Mercedes Brings its 'A' Game: Entry-Level Sedan Coming to U.S. in 2018

First Up 06/19/17

Why More States Are Killing Estate Taxes

Want proof taxes can actually go down? In the past three years, nine states have eliminated or lowered their estate taxes, mostly by raising exemptions. And, according to the Wall Street Journal, more reductions are coming. Minnesota lawmakers recently raised the state’s estate-tax exemption to $2.1 million retroactive to January, and the exemption will rise to $2.4 million next year. Maryland will raise its $3 million exemption to $4 million next year. New Jersey’s exemption, which used to rank last at $675,000 a person, rose to $2 million a person this year. Next year, New Jersey is scheduled to eliminate its estate tax altogether, joining about a half-dozen others that have ended their estate taxes over the past decade. This tax-cutting trend has been fueled by competition between the states for affluent and wealthy taxpayers. Such residents owe income taxes every year, but some are willing to move out of state to avoid death duties that come only once. “States are under pressure to keep pace with both the federal estate-tax exemption and exemptions in neighboring states,” says Bruno Graziano, a senior analyst with information services firm Wolters Kluwer NV. For more information, including which states are holding out, click here.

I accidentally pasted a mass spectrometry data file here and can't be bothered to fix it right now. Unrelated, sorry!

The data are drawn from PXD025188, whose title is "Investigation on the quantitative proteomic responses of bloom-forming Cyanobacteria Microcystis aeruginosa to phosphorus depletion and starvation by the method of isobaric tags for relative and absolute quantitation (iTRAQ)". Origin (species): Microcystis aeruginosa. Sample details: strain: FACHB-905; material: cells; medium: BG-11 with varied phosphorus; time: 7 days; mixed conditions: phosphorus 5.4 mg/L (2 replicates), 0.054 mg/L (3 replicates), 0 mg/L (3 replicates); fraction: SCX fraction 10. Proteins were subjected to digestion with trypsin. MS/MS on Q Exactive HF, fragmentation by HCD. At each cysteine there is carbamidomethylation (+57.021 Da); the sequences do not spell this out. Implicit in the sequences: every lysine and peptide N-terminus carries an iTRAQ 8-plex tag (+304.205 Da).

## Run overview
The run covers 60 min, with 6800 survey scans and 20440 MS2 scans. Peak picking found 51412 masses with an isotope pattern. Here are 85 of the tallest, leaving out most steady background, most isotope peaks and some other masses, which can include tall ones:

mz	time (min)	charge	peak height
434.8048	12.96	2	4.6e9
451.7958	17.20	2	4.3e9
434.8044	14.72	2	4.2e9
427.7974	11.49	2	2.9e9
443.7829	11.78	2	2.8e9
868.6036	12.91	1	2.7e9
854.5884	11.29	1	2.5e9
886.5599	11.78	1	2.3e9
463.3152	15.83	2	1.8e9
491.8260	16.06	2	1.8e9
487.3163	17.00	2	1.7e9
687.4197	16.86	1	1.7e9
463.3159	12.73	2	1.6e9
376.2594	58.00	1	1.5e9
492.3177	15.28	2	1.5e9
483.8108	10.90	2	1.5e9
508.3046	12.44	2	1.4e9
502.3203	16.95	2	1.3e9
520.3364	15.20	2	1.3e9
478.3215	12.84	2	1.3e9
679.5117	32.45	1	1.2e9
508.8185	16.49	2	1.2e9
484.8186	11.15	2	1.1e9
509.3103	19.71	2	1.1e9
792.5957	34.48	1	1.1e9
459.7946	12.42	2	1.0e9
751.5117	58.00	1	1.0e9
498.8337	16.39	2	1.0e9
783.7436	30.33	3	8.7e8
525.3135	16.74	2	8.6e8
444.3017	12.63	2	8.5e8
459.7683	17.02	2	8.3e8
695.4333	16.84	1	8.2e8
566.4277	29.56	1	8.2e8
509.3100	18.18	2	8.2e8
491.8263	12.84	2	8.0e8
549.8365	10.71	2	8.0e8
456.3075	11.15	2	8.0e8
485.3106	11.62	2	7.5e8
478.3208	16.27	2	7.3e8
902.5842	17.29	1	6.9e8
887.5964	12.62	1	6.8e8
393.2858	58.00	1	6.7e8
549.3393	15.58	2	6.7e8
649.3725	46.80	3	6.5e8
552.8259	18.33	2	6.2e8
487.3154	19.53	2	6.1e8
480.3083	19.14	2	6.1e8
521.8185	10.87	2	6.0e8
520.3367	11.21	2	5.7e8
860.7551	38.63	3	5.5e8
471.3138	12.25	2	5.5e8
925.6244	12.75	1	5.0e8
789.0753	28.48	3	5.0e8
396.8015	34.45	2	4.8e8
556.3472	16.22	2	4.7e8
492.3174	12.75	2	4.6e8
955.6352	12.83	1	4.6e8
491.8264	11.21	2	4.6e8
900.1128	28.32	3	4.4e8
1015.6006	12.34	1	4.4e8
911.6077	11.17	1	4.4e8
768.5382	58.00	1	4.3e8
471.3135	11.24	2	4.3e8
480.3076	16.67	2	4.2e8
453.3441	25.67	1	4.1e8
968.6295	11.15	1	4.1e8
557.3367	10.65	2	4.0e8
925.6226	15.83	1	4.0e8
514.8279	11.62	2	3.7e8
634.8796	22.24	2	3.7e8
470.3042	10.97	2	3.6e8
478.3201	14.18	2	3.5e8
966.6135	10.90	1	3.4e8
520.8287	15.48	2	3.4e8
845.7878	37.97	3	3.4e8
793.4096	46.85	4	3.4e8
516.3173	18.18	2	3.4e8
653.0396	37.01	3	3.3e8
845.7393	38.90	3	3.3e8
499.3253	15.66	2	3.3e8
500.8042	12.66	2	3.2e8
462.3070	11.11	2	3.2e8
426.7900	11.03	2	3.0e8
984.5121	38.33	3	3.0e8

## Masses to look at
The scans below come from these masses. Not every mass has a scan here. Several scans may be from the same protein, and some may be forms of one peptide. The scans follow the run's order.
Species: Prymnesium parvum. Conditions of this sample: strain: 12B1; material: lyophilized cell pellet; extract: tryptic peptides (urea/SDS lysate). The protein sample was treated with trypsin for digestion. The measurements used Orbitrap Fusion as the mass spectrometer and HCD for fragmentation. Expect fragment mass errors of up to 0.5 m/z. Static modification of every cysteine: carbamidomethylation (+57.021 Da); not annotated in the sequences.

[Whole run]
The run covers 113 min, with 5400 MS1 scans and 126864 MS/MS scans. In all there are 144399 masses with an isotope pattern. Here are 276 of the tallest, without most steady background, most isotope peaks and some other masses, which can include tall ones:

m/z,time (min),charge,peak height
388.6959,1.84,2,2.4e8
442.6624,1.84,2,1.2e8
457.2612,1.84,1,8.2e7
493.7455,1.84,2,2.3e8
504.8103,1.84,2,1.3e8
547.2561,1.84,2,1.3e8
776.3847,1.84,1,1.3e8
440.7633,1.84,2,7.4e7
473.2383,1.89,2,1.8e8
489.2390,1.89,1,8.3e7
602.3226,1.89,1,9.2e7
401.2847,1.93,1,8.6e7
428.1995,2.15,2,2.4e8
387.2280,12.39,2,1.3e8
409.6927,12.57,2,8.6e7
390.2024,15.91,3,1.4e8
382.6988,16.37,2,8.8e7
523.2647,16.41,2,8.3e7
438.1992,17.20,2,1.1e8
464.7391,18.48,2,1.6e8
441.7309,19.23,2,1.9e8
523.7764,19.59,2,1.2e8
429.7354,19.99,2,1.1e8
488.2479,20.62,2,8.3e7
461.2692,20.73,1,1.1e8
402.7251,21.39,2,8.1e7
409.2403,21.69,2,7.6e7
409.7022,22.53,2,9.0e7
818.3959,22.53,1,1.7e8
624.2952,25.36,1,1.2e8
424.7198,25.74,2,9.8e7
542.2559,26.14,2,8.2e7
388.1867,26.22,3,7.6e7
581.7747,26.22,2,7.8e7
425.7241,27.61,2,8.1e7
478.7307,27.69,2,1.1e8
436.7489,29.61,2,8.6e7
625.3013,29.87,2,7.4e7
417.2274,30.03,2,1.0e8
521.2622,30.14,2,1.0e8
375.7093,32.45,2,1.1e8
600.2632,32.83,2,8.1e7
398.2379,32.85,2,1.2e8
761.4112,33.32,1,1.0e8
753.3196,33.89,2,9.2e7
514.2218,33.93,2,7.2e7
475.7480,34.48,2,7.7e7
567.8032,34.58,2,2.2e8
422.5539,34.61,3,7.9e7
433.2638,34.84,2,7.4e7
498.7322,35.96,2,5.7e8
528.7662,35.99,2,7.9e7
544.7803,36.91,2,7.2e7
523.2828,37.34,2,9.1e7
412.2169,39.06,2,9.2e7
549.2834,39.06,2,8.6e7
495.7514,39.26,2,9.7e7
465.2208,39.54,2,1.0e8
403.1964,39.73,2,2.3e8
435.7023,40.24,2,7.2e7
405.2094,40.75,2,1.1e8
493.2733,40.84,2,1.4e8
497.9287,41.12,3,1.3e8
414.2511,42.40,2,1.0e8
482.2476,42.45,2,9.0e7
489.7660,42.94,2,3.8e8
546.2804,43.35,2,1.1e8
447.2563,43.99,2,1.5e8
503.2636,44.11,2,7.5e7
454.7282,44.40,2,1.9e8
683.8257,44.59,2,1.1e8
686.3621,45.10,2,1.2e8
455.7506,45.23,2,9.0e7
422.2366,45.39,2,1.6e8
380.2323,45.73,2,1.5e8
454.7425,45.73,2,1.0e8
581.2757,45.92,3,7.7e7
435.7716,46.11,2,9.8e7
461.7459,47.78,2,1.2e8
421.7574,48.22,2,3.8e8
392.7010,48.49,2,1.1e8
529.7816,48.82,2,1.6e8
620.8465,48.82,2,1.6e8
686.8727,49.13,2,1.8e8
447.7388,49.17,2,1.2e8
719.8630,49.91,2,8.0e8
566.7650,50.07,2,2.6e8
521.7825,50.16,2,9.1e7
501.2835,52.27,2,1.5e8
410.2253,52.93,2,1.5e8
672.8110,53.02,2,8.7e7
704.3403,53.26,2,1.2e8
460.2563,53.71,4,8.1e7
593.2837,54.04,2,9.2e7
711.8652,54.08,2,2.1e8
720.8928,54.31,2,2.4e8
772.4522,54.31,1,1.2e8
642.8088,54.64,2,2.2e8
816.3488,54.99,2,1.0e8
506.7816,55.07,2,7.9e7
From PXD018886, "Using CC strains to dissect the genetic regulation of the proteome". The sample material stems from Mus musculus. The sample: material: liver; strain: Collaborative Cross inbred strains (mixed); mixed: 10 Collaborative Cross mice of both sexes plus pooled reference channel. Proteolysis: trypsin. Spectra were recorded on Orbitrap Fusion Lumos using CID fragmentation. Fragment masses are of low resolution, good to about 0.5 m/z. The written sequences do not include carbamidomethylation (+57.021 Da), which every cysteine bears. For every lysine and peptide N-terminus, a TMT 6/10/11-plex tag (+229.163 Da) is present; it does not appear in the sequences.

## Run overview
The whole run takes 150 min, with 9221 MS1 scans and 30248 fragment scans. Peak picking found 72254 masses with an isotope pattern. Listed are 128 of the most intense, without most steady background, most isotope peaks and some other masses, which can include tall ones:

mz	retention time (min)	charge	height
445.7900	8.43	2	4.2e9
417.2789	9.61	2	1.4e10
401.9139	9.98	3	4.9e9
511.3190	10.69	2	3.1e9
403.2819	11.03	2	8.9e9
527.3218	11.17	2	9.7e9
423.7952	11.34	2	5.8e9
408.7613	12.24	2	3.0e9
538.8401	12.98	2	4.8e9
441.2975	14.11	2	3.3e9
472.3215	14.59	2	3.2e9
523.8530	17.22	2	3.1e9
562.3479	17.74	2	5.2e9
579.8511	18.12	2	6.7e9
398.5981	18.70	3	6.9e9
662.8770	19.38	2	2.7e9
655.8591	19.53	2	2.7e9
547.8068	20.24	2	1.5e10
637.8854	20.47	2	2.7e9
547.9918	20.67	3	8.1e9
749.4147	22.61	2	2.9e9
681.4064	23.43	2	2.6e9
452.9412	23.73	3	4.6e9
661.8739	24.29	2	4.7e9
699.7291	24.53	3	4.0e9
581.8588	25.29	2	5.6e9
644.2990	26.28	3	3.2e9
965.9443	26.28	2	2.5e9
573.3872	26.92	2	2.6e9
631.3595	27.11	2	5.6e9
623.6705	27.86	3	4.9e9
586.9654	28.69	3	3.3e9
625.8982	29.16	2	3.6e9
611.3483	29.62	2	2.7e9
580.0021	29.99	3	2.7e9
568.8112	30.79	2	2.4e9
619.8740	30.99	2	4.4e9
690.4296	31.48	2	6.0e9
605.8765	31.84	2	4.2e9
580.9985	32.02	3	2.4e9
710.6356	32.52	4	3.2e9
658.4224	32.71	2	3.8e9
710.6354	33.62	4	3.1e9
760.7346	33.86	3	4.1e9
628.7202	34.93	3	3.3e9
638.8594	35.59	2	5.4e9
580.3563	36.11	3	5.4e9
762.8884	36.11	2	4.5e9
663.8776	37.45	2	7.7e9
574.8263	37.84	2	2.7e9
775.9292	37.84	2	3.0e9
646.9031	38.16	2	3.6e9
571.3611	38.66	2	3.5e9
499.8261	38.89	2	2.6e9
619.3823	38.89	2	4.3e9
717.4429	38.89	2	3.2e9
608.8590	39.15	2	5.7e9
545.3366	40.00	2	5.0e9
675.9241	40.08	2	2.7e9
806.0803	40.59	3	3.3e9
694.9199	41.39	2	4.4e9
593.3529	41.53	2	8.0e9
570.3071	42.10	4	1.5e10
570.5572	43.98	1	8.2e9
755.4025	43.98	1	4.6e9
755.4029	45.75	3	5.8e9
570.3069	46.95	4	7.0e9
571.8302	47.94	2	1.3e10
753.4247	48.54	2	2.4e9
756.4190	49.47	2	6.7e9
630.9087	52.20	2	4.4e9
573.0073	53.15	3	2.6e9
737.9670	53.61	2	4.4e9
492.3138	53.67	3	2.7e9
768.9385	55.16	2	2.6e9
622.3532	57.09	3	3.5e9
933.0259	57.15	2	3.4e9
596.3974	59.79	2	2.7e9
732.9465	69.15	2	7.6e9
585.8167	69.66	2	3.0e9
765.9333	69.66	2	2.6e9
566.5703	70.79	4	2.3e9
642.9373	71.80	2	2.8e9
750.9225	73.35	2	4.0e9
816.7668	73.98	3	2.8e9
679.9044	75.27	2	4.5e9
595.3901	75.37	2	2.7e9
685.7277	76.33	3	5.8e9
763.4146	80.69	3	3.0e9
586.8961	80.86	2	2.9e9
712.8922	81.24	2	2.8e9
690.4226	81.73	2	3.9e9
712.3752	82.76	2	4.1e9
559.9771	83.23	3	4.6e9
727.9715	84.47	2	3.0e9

Mercedes Brings its 'A' Game: Entry-Level Sedan Coming to U.S. in 2018

After years of back and forth over whether American luxury consumers were ready for the A-class small car, Mercedes- Benz will finally bring an A-class sedan to the U.S. in 2018. Mercedes-Benz USA officials confirmed the car's arrival, slated for around September of next year, to U.S. dealers at a meeting in Miami this month, according to dealers who attended. Click here for concept images. Dealers saw the actual car, which was described to them as the brand's new entry-level model slotting below the CLA four-door coupe. "It's a very nice-looking vehicle," Ken Schnitzer, chairman of the Mercedes-Benz Dealer Board and owner of four Mercedes-Benz dealerships in Texas, told Automotive News. "I'm sure it will be competitively priced." The A-class sedan could start in the sub-$30,000 territory. The current base price of the CLA is $32,700 before shipping. When the CLA was introduced in 2013, it started at $29,900 before shipping. In addition to the A-class sedan, Mercedes also showed dealers a version of the AMG GT four-door high-performance sedan and confirmed to them that it will go on sale in the U.S. in the summer of 2018. Click here for the full story.

Customer Retention Comes in Different F&I Packages at Dealerships